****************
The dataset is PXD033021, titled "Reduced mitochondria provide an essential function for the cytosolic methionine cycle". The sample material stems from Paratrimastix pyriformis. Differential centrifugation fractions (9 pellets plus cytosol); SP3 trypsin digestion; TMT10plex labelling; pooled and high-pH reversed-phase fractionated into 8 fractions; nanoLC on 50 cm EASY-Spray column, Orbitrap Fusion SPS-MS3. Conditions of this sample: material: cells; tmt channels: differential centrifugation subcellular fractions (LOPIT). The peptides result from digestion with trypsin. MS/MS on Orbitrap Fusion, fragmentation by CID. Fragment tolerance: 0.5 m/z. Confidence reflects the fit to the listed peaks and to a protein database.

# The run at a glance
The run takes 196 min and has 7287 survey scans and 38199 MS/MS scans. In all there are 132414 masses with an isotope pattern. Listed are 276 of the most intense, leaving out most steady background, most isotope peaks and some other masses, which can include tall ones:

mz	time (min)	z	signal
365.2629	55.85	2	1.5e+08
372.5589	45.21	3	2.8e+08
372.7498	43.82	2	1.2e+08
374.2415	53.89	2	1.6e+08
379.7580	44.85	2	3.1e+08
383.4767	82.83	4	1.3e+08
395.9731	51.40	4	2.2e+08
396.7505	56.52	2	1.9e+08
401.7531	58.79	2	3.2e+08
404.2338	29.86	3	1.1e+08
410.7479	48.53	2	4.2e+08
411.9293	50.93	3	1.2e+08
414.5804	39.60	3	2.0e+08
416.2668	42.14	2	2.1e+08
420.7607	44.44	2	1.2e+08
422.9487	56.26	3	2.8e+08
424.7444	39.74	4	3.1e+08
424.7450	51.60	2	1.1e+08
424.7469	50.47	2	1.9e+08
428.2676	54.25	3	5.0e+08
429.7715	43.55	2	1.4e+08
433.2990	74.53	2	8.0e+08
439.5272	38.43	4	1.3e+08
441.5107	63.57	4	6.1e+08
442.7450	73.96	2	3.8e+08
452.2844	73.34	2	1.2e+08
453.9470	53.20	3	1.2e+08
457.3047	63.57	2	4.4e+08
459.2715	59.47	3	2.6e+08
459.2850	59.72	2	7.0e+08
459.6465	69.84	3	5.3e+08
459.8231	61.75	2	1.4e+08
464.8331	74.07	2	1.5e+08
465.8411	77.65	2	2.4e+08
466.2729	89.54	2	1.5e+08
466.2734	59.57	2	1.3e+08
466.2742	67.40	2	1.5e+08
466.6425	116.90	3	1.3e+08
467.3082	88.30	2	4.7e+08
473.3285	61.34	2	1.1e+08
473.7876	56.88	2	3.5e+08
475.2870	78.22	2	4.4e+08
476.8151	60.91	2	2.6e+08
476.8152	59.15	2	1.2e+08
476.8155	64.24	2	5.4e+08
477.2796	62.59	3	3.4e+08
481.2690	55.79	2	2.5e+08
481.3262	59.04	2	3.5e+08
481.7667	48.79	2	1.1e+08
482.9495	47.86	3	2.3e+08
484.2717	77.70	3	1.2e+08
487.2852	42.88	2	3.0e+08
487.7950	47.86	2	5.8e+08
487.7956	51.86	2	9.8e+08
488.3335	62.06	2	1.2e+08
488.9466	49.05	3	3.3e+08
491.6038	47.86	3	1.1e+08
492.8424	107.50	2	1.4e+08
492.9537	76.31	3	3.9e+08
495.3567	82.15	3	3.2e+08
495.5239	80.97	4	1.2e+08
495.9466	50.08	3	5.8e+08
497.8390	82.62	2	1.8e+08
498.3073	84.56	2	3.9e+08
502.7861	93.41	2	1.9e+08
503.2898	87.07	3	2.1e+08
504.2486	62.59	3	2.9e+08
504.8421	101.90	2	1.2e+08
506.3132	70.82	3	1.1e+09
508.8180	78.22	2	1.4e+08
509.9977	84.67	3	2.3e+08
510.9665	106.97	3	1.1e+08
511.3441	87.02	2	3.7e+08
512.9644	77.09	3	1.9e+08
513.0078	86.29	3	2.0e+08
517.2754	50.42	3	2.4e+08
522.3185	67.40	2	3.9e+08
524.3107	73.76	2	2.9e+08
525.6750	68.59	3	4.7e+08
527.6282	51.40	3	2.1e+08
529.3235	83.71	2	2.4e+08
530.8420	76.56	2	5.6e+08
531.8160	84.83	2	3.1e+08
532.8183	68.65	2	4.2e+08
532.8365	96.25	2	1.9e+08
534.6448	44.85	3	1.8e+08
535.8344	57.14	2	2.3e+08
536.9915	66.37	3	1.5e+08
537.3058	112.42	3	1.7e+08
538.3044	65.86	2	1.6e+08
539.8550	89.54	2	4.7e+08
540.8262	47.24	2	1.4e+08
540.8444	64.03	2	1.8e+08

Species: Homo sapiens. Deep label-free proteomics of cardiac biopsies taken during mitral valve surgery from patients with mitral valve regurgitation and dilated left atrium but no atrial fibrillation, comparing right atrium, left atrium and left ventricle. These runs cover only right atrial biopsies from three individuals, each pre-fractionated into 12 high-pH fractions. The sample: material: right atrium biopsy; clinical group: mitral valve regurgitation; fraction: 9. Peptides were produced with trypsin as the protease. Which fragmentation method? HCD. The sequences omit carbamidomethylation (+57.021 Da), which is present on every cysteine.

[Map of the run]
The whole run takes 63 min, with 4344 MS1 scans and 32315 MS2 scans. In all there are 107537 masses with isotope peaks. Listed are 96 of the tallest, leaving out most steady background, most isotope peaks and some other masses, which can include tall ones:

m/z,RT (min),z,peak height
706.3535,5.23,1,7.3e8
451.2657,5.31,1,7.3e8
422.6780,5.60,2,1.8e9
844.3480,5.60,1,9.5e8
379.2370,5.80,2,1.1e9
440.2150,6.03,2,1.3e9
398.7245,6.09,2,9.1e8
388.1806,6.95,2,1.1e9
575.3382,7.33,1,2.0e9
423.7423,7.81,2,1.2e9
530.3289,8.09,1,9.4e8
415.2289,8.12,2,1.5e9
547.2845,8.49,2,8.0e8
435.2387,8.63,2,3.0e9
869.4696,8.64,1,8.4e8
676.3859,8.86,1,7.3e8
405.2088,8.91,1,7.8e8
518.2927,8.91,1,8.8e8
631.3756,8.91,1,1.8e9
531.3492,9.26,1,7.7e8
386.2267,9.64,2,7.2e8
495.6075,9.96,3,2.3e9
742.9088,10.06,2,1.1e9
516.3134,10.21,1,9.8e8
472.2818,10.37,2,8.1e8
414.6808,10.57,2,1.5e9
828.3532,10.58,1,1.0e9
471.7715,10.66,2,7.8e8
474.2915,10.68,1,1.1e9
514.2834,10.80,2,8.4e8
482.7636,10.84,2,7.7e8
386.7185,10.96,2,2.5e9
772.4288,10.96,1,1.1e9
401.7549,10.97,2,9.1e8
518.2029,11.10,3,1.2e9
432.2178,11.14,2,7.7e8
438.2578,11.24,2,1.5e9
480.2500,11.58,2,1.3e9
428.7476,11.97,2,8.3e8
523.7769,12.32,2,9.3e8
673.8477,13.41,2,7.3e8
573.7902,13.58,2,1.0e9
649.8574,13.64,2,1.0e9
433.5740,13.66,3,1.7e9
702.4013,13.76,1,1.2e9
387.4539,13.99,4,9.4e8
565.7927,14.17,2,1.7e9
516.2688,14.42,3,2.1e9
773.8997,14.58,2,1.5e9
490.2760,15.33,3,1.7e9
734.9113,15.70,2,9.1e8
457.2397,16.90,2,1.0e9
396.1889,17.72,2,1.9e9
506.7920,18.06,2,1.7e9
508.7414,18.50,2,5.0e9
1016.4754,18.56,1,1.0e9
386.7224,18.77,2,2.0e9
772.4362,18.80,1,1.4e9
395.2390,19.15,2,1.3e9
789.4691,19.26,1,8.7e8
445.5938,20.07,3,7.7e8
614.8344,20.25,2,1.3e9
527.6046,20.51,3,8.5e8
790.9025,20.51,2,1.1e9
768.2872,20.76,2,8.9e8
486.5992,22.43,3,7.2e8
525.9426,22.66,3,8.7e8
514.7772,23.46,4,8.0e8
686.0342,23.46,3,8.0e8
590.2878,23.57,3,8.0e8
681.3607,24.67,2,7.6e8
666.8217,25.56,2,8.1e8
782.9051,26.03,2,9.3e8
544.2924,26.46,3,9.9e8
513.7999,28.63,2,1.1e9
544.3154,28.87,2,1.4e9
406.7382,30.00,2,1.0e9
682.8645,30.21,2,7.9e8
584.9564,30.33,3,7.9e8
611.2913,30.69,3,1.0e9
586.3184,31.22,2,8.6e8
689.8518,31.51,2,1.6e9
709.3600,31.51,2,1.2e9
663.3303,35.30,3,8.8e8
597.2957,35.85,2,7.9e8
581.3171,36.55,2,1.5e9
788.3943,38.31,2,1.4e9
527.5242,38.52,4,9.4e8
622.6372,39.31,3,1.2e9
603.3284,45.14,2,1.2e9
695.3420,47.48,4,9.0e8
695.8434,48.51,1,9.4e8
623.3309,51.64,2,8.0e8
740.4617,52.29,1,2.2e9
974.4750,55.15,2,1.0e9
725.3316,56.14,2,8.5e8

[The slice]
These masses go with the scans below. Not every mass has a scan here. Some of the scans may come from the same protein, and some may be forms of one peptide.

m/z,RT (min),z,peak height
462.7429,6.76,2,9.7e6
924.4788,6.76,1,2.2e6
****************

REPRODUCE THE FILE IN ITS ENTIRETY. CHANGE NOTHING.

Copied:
The dataset is PXD033021, titled "Reduced mitochondria provide an essential function for the cytosolic methionine cycle". The sample material stems from Paratrimastix pyriformis. Differential centrifugation fractions (9 pellets plus cytosol); SP3 trypsin digestion; TMT10plex labelling; pooled and high-pH reversed-phase fractionated into 8 fractions; nanoLC on 50 cm EASY-Spray column, Orbitrap Fusion SPS-MS3. Conditions of this sample: material: cells; tmt channels: differential centrifugation subcellular fractions (LOPIT). The peptides result from digestion with trypsin. MS/MS on Orbitrap Fusion, fragmentation by CID. Fragment tolerance: 0.5 m/z. Confidence reflects the fit to the listed peaks and to a protein database.

# The run at a glance
The run takes 196 min and has 7287 survey scans and 38199 MS/MS scans. In all there are 132414 masses with an isotope pattern. Listed are 276 of the most intense, leaving out most steady background, most isotope peaks and some other masses, which can include tall ones:

mz	time (min)	z	signal
365.2629	55.85	2	1.5e+08
372.5589	45.21	3	2.8e+08
372.7498	43.82	2	1.2e+08
374.2415	53.89	2	1.6e+08
379.7580	44.85	2	3.1e+08
383.4767	82.83	4	1.3e+08
395.9731	51.40	4	2.2e+08
396.7505	56.52	2	1.9e+08
401.7531	58.79	2	3.2e+08
404.2338	29.86	3	1.1e+08
410.7479	48.53	2	4.2e+08
411.9293	50.93	3	1.2e+08
414.5804	39.60	3	2.0e+08
416.2668	42.14	2	2.1e+08
420.7607	44.44	2	1.2e+08
422.9487	56.26	3	2.8e+08
424.7444	39.74	4	3.1e+08
424.7450	51.60	2	1.1e+08
424.7469	50.47	2	1.9e+08
428.2676	54.25	3	5.0e+08
429.7715	43.55	2	1.4e+08
433.2990	74.53	2	8.0e+08
439.5272	38.43	4	1.3e+08
441.5107	63.57	4	6.1e+08
442.7450	73.96	2	3.8e+08
452.2844	73.34	2	1.2e+08
453.9470	53.20	3	1.2e+08
457.3047	63.57	2	4.4e+08
459.2715	59.47	3	2.6e+08
459.2850	59.72	2	7.0e+08
459.6465	69.84	3	5.3e+08
459.8231	61.75	2	1.4e+08
464.8331	74.07	2	1.5e+08
465.8411	77.65	2	2.4e+08
466.2729	89.54	2	1.5e+08
466.2734	59.57	2	1.3e+08
466.2742	67.40	2	1.5e+08
466.6425	116.90	3	1.3e+08
467.3082	88.30	2	4.7e+08
473.3285	61.34	2	1.1e+08
473.7876	56.88	2	3.5e+08
475.2870	78.22	2	4.4e+08
476.8151	60.91	2	2.6e+08
476.8152	59.15	2	1.2e+08
476.8155	64.24	2	5.4e+08
477.2796	62.59	3	3.4e+08
481.2690	55.79	2	2.5e+08
481.3262	59.04	2	3.5e+08
481.7667	48.79	2	1.1e+08
482.9495	47.86	3	2.3e+08
484.2717	77.70	3	1.2e+08
487.2852	42.88	2	3.0e+08
487.7950	47.86	2	5.8e+08
487.7956	51.86	2	9.8e+08
488.3335	62.06	2	1.2e+08
488.9466	49.05	3	3.3e+08
491.6038	47.86	3	1.1e+08
492.8424	107.50	2	1.4e+08
492.9537	76.31	3	3.9e+08
495.3567	82.15	3	3.2e+08
495.5239	80.97	4	1.2e+08
495.9466	50.08	3	5.8e+08
497.8390	82.62	2	1.8e+08
498.3073	84.56	2	3.9e+08
502.7861	93.41	2	1.9e+08
503.2898	87.07	3	2.1e+08
504.2486	62.59	3	2.9e+08
504.8421	101.90	2	1.2e+08
506.3132	70.82	3	1.1e+09
508.8180	78.22	2	1.4e+08
509.9977	84.67	3	2.3e+08
510.9665	106.97	3	1.1e+08
511.3441	87.02	2	3.7e+08
512.9644	77.09	3	1.9e+08
513.0078	86.29	3	2.0e+08
517.2754	50.42	3	2.4e+08
522.3185	67.40	2	3.9e+08
524.3107	73.76	2	2.9e+08
525.6750	68.59	3	4.7e+08
527.6282	51.40	3	2.1e+08
529.3235	83.71	2	2.4e+08
530.8420	76.56	2	5.6e+08
531.8160	84.83	2	3.1e+08
532.8183	68.65	2	4.2e+08
532.8365	96.25	2	1.9e+08
534.6448	44.85	3	1.8e+08
535.8344	57.14	2	2.3e+08
536.9915	66.37	3	1.5e+08
537.3058	112.42	3	1.7e+08
538.3044	65.86	2	1.6e+08
539.8550	89.54	2	4.7e+08
540.8262	47.24	2	1.4e+08
540.8444	64.03	2	1.8e+08

Species: Homo sapiens. Deep label-free proteomics of cardiac biopsies taken during mitral valve surgery from patients with mitral valve regurgitation and dilated left atrium but no atrial fibrillation, comparing right atrium, left atrium and left ventricle. These runs cover only right atrial biopsies from three individuals, each pre-fractionated into 12 high-pH fractions. The sample: material: right atrium biopsy; clinical group: mitral valve regurgitation; fraction: 9. Peptides were produced with trypsin as the protease. Which fragmentation method? HCD. The sequences omit carbamidomethylation (+57.021 Da), which is present on every cysteine.

[Map of the run]
The whole run takes 63 min, with 4344 MS1 scans and 32315 MS2 scans. In all there are 107537 masses with isotope peaks. Listed are 96 of the tallest, leaving out most steady background, most isotope peaks and some other masses, which can include tall ones:

m/z,RT (min),z,peak height
706.3535,5.23,1,7.3e8
451.2657,5.31,1,7.3e8
422.6780,5.60,2,1.8e9
844.3480,5.60,1,9.5e8
379.2370,5.80,2,1.1e9
440.2150,6.03,2,1.3e9
398.7245,6.09,2,9.1e8
388.1806,6.95,2,1.1e9
575.3382,7.33,1,2.0e9
423.7423,7.81,2,1.2e9
530.3289,8.09,1,9.4e8
415.2289,8.12,2,1.5e9
547.2845,8.49,2,8.0e8
435.2387,8.63,2,3.0e9
869.4696,8.64,1,8.4e8
676.3859,8.86,1,7.3e8
405.2088,8.91,1,7.8e8
518.2927,8.91,1,8.8e8
631.3756,8.91,1,1.8e9
531.3492,9.26,1,7.7e8
386.2267,9.64,2,7.2e8
495.6075,9.96,3,2.3e9
742.9088,10.06,2,1.1e9
516.3134,10.21,1,9.8e8
472.2818,10.37,2,8.1e8
414.6808,10.57,2,1.5e9
828.3532,10.58,1,1.0e9
471.7715,10.66,2,7.8e8
474.2915,10.68,1,1.1e9
514.2834,10.80,2,8.4e8
482.7636,10.84,2,7.7e8
386.7185,10.96,2,2.5e9
772.4288,10.96,1,1.1e9
401.7549,10.97,2,9.1e8
518.2029,11.10,3,1.2e9
432.2178,11.14,2,7.7e8
438.2578,11.24,2,1.5e9
480.2500,11.58,2,1.3e9
428.7476,11.97,2,8.3e8
523.7769,12.32,2,9.3e8
673.8477,13.41,2,7.3e8
573.7902,13.58,2,1.0e9
649.8574,13.64,2,1.0e9
433.5740,13.66,3,1.7e9
702.4013,13.76,1,1.2e9
387.4539,13.99,4,9.4e8
565.7927,14.17,2,1.7e9
516.2688,14.42,3,2.1e9
773.8997,14.58,2,1.5e9
490.2760,15.33,3,1.7e9
734.9113,15.70,2,9.1e8
457.2397,16.90,2,1.0e9
396.1889,17.72,2,1.9e9
506.7920,18.06,2,1.7e9
508.7414,18.50,2,5.0e9
1016.4754,18.56,1,1.0e9
386.7224,18.77,2,2.0e9
772.4362,18.80,1,1.4e9
395.2390,19.15,2,1.3e9
789.4691,19.26,1,8.7e8
445.5938,20.07,3,7.7e8
614.8344,20.25,2,1.3e9
527.6046,20.51,3,8.5e8
790.9025,20.51,2,1.1e9
768.2872,20.76,2,8.9e8
486.5992,22.43,3,7.2e8
525.9426,22.66,3,8.7e8
514.7772,23.46,4,8.0e8
686.0342,23.46,3,8.0e8
590.2878,23.57,3,8.0e8
681.3607,24.67,2,7.6e8
666.8217,25.56,2,8.1e8
782.9051,26.03,2,9.3e8
544.2924,26.46,3,9.9e8
513.7999,28.63,2,1.1e9
544.3154,28.87,2,1.4e9
406.7382,30.00,2,1.0e9
682.8645,30.21,2,7.9e8
584.9564,30.33,3,7.9e8
611.2913,30.69,3,1.0e9
586.3184,31.22,2,8.6e8
689.8518,31.51,2,1.6e9
709.3600,31.51,2,1.2e9
663.3303,35.30,3,8.8e8
597.2957,35.85,2,7.9e8
581.3171,36.55,2,1.5e9
788.3943,38.31,2,1.4e9
527.5242,38.52,4,9.4e8
622.6372,39.31,3,1.2e9
603.3284,45.14,2,1.2e9
695.3420,47.48,4,9.0e8
695.8434,48.51,1,9.4e8
623.3309,51.64,2,8.0e8
740.4617,52.29,1,2.2e9
974.4750,55.15,2,1.0e9
725.3316,56.14,2,8.5e8

[The slice]
These masses go with the scans below. Not every mass has a scan here. Some of the scans may come from the same protein, and some may be forms of one peptide.

m/z,RT (min),z,peak height
462.7429,6.76,2,9.7e6
924.4788,6.76,1,2.2e6